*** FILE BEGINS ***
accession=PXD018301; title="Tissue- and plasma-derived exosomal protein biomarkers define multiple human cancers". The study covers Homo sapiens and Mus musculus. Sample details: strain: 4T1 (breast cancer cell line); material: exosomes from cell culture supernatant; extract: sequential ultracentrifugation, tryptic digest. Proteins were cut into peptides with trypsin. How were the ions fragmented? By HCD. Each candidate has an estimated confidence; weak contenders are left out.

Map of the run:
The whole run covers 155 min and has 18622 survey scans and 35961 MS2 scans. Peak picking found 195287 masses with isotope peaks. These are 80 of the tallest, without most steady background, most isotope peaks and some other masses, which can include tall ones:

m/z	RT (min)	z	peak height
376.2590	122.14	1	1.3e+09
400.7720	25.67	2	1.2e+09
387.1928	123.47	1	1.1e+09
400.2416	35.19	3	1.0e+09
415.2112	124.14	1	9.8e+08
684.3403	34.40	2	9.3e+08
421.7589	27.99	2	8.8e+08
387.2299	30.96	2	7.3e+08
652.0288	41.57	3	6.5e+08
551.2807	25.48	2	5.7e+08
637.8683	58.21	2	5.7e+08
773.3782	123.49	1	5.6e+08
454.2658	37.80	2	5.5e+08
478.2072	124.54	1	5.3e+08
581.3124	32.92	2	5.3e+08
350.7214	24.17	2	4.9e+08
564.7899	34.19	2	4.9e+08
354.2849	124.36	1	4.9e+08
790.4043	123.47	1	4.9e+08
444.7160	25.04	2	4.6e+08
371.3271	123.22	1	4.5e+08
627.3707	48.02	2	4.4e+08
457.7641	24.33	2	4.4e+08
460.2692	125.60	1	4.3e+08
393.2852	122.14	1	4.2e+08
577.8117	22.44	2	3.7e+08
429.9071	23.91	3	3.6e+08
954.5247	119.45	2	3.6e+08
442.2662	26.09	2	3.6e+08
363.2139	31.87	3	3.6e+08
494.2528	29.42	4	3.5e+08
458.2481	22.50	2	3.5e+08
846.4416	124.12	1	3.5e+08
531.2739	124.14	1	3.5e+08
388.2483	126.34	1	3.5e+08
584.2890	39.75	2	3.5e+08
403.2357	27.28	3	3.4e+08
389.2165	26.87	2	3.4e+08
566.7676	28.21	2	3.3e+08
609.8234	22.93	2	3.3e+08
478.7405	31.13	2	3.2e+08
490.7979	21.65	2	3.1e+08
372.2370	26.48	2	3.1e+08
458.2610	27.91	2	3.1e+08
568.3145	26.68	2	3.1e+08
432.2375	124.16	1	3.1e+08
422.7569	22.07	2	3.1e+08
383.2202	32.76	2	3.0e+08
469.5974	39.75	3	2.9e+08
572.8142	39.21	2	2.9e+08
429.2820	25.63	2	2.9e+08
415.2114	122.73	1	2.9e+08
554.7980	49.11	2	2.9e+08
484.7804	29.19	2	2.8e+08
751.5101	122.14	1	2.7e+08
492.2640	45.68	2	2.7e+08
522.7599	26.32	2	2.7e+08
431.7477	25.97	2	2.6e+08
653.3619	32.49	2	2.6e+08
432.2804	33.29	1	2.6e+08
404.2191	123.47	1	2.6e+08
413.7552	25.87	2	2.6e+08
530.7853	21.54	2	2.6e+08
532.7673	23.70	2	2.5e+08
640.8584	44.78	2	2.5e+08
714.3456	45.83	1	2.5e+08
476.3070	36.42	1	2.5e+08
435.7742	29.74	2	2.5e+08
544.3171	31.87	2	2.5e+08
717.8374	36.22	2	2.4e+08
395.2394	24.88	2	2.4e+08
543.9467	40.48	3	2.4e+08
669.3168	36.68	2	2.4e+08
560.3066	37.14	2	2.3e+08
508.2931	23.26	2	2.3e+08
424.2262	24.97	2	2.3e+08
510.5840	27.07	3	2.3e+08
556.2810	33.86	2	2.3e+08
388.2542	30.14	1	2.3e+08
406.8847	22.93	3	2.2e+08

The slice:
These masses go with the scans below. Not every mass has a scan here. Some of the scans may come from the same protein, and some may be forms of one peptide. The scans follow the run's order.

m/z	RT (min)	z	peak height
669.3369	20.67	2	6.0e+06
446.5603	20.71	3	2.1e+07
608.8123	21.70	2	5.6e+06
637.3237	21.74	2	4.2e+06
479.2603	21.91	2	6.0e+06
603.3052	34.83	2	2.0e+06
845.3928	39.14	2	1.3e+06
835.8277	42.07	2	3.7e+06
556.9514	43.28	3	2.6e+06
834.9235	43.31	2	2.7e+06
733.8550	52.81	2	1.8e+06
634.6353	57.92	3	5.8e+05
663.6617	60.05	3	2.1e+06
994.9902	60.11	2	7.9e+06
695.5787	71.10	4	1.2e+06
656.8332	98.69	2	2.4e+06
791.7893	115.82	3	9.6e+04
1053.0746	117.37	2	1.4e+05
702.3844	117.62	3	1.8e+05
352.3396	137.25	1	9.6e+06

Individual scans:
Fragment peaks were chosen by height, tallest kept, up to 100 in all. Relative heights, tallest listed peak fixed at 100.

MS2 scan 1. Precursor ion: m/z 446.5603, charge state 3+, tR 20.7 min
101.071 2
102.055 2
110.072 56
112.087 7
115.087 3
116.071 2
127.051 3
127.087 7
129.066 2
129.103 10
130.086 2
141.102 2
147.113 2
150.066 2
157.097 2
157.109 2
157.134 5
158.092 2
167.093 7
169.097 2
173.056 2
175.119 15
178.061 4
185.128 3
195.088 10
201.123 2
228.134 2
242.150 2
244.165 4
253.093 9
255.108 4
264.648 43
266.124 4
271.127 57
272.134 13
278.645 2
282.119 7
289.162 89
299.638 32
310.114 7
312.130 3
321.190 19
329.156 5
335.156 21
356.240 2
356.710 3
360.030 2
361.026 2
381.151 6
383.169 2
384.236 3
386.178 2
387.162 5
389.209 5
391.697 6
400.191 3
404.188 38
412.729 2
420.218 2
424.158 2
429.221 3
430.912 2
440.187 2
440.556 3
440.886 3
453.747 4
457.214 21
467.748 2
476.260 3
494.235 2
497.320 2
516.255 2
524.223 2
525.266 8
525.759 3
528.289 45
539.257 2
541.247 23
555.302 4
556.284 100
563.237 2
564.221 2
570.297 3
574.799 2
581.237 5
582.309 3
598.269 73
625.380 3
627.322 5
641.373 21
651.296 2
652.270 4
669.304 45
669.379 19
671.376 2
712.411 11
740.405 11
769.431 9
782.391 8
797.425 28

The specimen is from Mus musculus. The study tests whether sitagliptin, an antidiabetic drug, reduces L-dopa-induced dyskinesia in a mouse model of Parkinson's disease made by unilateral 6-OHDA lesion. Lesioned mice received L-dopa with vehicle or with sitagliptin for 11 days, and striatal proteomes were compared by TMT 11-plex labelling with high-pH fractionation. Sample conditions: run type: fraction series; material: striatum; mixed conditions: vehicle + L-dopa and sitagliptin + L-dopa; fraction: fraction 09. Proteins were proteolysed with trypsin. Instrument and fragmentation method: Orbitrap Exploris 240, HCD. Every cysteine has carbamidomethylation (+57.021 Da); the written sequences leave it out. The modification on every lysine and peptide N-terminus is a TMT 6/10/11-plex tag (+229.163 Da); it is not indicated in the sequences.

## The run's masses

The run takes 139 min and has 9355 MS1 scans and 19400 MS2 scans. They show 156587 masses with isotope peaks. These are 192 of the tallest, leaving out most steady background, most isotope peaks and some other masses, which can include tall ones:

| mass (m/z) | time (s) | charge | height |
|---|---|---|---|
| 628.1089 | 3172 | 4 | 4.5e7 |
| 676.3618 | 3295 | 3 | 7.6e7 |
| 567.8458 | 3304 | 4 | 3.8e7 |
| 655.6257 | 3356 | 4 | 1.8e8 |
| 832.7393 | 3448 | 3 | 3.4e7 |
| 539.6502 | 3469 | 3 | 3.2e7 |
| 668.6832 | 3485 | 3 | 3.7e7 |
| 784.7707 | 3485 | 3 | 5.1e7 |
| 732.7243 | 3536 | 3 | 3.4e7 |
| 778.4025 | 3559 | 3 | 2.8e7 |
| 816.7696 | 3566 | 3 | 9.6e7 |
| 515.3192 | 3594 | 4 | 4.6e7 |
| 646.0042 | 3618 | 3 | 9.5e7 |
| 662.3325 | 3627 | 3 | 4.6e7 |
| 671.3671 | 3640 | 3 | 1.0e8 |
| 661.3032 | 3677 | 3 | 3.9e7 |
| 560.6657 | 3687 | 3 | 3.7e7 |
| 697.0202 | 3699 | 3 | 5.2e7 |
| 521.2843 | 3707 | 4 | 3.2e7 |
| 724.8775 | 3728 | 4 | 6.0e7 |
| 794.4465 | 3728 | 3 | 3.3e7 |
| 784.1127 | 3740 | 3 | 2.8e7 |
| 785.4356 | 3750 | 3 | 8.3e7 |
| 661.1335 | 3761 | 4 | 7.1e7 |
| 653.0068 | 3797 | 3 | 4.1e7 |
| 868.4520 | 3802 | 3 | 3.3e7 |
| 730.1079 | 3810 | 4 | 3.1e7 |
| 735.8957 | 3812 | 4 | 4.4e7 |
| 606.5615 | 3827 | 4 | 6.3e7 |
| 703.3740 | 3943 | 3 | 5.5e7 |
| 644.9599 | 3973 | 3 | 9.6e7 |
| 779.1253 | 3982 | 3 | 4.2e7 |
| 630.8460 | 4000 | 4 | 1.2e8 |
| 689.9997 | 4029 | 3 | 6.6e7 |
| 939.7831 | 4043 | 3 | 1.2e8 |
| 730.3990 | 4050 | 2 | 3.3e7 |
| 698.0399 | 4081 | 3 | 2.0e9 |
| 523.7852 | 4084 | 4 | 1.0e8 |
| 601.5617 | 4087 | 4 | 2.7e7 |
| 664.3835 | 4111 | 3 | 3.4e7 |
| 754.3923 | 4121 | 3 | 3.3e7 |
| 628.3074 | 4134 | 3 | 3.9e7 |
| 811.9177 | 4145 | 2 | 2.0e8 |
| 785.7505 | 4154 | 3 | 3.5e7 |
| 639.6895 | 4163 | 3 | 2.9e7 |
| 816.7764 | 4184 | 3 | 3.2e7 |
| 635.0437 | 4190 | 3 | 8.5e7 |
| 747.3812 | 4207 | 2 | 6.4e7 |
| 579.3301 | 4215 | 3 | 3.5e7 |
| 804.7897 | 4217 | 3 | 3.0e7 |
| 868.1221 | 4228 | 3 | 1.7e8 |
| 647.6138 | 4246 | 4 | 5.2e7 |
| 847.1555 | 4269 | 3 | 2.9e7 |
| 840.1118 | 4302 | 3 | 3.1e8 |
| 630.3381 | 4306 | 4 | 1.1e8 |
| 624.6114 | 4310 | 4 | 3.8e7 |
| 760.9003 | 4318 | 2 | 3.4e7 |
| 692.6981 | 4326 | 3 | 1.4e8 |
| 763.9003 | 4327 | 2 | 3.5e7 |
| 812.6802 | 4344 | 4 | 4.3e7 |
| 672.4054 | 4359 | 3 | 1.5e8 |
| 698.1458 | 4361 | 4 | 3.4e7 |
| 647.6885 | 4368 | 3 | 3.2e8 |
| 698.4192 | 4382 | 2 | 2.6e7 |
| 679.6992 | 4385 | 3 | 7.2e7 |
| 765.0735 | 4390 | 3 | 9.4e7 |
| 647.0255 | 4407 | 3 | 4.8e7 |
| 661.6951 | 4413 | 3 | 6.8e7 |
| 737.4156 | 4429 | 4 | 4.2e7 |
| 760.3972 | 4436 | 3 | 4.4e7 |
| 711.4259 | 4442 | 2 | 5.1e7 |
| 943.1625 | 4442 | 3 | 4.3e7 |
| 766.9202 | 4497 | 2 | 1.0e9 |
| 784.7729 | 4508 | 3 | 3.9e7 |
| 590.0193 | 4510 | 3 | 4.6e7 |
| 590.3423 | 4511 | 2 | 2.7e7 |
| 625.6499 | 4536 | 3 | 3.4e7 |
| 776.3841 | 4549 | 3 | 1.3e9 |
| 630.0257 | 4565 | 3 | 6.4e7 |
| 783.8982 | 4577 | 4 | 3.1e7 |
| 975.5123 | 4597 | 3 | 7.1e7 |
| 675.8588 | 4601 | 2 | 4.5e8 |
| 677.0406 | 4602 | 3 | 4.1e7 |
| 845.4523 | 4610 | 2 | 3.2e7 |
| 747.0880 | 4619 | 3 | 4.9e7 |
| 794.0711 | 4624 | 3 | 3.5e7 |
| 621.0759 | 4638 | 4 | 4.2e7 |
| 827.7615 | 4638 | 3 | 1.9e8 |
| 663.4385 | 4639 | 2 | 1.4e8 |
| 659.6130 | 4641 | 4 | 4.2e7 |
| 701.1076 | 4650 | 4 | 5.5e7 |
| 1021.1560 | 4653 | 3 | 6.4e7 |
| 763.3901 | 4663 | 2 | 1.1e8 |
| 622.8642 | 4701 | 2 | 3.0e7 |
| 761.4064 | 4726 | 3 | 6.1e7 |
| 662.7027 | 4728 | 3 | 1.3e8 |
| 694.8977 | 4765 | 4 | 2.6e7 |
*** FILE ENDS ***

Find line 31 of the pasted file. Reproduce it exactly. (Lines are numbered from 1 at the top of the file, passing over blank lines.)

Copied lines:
429.9071	23.91	3	3.6e+08